8-cell embryo for transfer 3 days after fertilization
There more than a half million frozen human embryos in this country.
Are they people, property or something else?
Such is the topic dealt with by Bridget Fuselier, associate professor of law at Baylor Law School.
The first ever pregnancy from a frozen human embryo was in 1983.
Since then, hundreds of thousands of people began as frozen embryos stored in liquid nitrogen. Imagine being born 20 years after conception. There are reports that doctors at the Jones Institute for Reproductive Medicine in Virginia implanted a 20-year old frozen embryo and brought it to term last May. The embryo was from a couple that used in vitro fertilization (IVF) with 1990 pre-email, pre-internet technology.
The couple, who had a successful implantation with one embryo twent years ago, gave the other four for ‘adoption.'
Subsequently, in 2010 a woman gave birth to a healthy boy weighing 6lb 15oz. That means, at least theoretically, that boy has a 20-year-old sibling somewhere.
That story illustrates that many embryos set aside in cold storage have been there for years. Then one donor dies, or both die. Suddenly, frozen human embryos become a major probate issue, not to mention family law, civil rights or torts issues.
That’s the situation that Fuselier examines in a recent article, “Pre-embryos in Probate: Property, Person or Something Else?”. She discussed the probate issues involved in cryogenically preserved embryos following the death of one or both of the donors.
To her credit, Fuselier’s article received the inaugural “Section Award” presented by the Real Property, Trust and Estate Law Section of the American Bar Association. A more in-depth version of the article, which also ties into some other issues, is scheduled to appear in the Benjamin N. Cardozo University Journal of Law and Gender in April 2011.
“Professor Fuselier’s article was in large part the impetus for the Section Award. The article is unique, well-written and well-researched and has appeal for both real property and trusts and estates lawyers across the nation,” said Edward T. Brading, editor of Probate & Property in a prepared statement.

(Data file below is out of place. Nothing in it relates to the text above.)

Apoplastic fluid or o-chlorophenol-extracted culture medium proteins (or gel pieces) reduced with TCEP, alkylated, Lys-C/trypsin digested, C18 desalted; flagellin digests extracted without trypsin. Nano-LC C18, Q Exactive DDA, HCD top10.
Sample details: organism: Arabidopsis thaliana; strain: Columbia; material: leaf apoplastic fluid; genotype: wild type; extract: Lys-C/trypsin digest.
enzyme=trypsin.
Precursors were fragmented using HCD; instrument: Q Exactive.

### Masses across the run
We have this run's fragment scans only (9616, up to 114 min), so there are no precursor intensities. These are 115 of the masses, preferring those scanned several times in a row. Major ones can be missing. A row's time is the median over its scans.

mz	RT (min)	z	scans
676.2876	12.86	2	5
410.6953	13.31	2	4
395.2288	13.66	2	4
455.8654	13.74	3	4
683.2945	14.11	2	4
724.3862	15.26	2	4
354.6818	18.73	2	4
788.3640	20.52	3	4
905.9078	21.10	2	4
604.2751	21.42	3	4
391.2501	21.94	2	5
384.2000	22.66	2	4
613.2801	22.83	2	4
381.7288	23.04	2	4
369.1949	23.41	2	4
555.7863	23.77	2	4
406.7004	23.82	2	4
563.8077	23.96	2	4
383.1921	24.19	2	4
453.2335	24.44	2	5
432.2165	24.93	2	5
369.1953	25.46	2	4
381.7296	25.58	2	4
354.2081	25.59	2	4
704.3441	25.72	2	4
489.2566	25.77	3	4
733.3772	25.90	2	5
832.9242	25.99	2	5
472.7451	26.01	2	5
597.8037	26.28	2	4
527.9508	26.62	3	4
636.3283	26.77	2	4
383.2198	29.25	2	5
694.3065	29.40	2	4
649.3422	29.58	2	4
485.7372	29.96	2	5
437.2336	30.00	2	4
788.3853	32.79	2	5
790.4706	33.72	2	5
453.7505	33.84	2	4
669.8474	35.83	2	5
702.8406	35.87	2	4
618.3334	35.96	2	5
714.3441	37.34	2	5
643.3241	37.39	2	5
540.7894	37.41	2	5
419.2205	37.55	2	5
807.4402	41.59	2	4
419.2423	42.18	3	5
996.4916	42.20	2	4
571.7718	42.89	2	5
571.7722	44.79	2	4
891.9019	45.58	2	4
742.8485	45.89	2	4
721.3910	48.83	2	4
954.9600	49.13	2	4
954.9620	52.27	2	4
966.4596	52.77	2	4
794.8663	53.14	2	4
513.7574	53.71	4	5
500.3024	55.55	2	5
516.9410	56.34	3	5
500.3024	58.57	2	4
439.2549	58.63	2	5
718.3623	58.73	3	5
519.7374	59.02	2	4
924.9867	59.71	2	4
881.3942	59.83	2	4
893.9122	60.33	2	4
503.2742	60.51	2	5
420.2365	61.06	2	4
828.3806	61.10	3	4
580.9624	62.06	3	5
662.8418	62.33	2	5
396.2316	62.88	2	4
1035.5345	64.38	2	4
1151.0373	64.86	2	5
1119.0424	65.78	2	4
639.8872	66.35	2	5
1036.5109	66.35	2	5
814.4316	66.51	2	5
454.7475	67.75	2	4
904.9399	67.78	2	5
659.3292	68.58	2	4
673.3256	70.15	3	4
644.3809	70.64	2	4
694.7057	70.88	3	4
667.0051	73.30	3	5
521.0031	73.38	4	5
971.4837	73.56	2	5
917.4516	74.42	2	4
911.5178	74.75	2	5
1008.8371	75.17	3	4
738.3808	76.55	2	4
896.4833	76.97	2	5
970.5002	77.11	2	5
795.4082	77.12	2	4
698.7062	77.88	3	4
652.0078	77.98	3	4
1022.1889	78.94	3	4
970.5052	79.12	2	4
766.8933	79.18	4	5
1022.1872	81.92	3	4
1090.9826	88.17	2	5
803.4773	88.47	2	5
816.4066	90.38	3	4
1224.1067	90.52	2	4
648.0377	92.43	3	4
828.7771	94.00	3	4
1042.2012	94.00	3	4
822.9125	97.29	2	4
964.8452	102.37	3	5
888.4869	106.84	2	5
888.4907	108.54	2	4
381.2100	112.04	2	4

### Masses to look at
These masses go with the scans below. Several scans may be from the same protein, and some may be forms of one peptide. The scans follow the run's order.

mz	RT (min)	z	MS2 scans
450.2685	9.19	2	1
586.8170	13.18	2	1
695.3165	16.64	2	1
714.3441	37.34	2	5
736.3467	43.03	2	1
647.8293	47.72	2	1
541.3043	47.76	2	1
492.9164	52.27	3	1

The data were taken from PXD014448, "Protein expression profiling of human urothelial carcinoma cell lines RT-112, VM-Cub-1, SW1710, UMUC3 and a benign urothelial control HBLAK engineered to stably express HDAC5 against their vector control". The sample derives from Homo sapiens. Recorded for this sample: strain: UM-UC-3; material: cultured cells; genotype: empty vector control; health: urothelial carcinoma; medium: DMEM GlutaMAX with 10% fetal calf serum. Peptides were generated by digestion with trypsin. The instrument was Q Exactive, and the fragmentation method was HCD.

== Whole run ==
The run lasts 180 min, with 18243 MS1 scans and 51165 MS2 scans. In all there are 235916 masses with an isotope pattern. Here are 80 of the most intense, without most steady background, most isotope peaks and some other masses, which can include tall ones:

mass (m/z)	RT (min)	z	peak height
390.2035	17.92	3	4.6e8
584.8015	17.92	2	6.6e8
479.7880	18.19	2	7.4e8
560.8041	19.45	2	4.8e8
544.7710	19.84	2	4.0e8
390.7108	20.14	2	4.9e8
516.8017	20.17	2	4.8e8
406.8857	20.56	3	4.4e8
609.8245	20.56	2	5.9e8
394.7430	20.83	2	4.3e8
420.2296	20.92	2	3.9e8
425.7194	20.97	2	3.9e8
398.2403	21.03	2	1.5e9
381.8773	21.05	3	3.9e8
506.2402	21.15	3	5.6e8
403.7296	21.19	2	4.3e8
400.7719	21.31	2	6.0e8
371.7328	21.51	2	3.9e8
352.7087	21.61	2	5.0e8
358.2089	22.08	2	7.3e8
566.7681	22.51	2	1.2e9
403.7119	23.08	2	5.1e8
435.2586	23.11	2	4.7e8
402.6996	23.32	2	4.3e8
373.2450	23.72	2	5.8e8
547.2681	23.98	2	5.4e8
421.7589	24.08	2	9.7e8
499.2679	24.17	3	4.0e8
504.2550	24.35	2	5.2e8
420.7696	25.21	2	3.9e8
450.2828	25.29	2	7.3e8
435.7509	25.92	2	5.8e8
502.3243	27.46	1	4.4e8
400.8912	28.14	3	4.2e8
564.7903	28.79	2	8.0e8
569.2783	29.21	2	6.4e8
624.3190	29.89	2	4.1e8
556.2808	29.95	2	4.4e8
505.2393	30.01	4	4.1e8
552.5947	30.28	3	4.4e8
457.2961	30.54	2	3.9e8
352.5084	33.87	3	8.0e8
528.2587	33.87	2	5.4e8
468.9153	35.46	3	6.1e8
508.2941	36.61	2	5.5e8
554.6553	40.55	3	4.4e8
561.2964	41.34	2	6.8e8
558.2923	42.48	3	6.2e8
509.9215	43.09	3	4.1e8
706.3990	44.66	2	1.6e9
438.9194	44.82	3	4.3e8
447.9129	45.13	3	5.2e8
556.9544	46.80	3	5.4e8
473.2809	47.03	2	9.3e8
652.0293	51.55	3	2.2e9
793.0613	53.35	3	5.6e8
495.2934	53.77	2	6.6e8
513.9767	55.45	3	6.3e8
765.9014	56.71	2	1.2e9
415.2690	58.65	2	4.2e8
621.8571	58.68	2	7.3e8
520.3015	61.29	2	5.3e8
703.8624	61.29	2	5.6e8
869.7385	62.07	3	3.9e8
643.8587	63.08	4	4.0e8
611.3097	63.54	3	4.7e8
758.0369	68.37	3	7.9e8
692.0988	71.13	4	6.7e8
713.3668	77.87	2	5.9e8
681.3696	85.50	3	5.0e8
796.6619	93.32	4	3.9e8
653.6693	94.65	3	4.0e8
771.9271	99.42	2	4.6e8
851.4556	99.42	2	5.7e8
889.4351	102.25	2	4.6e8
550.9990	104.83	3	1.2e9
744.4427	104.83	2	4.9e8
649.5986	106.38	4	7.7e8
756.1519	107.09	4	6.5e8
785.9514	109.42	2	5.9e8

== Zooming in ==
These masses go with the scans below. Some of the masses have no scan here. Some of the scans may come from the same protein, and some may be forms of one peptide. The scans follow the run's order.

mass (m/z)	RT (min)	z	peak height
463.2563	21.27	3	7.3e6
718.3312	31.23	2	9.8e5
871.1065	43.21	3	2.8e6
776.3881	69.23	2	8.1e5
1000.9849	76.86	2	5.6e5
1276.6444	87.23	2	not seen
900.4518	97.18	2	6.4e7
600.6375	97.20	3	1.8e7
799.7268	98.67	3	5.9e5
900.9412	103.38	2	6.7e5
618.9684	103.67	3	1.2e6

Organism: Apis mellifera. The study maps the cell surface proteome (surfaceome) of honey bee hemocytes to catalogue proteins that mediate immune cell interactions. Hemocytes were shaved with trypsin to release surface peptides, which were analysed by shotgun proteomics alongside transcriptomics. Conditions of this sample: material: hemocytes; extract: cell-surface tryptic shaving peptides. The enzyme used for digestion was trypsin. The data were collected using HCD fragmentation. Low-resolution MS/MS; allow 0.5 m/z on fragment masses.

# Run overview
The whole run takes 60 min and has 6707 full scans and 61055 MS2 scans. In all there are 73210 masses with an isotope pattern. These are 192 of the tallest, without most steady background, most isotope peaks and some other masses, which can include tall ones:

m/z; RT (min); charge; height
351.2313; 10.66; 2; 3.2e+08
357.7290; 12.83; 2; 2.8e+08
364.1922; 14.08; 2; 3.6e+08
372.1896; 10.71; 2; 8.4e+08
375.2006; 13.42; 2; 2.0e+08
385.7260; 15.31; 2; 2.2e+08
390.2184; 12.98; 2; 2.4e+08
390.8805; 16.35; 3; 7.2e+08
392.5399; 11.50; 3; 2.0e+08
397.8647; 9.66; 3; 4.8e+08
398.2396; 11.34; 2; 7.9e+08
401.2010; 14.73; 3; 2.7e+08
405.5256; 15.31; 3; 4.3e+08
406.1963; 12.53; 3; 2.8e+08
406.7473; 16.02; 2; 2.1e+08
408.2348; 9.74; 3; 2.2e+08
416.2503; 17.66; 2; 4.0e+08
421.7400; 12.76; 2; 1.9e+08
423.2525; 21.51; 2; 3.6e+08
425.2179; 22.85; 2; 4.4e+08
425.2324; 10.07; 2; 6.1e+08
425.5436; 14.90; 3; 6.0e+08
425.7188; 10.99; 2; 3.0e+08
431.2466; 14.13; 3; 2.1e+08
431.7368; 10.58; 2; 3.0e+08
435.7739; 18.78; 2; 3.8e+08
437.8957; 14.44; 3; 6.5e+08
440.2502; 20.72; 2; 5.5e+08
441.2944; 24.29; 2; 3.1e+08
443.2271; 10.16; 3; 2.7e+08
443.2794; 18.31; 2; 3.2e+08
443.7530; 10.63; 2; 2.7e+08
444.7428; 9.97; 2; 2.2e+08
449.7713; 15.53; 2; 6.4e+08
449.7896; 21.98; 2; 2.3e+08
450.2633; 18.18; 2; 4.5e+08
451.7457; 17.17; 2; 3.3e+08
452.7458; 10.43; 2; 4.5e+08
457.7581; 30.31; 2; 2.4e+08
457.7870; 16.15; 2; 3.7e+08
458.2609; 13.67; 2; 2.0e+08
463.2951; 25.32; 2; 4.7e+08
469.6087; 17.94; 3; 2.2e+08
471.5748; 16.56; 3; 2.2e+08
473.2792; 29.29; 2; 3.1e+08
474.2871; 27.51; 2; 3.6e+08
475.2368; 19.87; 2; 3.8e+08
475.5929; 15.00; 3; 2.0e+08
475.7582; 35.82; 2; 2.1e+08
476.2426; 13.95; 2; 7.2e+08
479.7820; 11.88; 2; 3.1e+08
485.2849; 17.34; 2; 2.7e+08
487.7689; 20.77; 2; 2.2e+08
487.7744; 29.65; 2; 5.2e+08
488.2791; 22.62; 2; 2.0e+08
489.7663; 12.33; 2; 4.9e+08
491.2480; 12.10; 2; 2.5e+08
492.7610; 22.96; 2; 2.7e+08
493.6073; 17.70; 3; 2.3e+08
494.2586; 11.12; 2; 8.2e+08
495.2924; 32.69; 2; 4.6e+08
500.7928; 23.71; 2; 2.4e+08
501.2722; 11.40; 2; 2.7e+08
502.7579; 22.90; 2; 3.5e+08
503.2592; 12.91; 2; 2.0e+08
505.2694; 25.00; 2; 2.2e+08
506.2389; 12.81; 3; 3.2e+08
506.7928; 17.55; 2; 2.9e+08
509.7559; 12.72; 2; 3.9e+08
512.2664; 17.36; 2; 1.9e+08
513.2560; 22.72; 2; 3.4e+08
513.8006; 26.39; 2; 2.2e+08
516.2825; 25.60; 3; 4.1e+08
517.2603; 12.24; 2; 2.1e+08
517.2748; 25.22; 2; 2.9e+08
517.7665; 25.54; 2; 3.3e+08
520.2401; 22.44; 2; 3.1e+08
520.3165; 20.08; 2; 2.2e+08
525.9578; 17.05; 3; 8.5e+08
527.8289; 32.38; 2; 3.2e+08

“I was just in shock when I found out. You think no one will read your article, and then you find out that not only did they read it, but they liked it,” Fuselier said in a university release. “It’s a complicated area and is getting more complicated. This topic not only is of interest to probate and property law, but also to family law, criminal law, tort law and others. The areas just converge. There aren’t laws to deal with it and disputes are happening.”
Fuselier became interested in the issue when she began teaching her first property class. She wanted to show her students that “property” could be more than just land. In response to her students’ interested reaction, she began research on her first article, “The Trouble With Putting All of Your Eggs in One Basket: Addressing Potential Property Issues With Cryopreserved Embryos,” which was published in the Texas Journal on Civil Liberties & Civil Rights.
“This is a wonderful example of where science, law and medicine come together, but the law is not moving as swiftly as the science and medicine. There needs to be discussion among the disciplines,” she said.
Fuselier plans to continue to study the subject and will look at embryo adoption in a future article.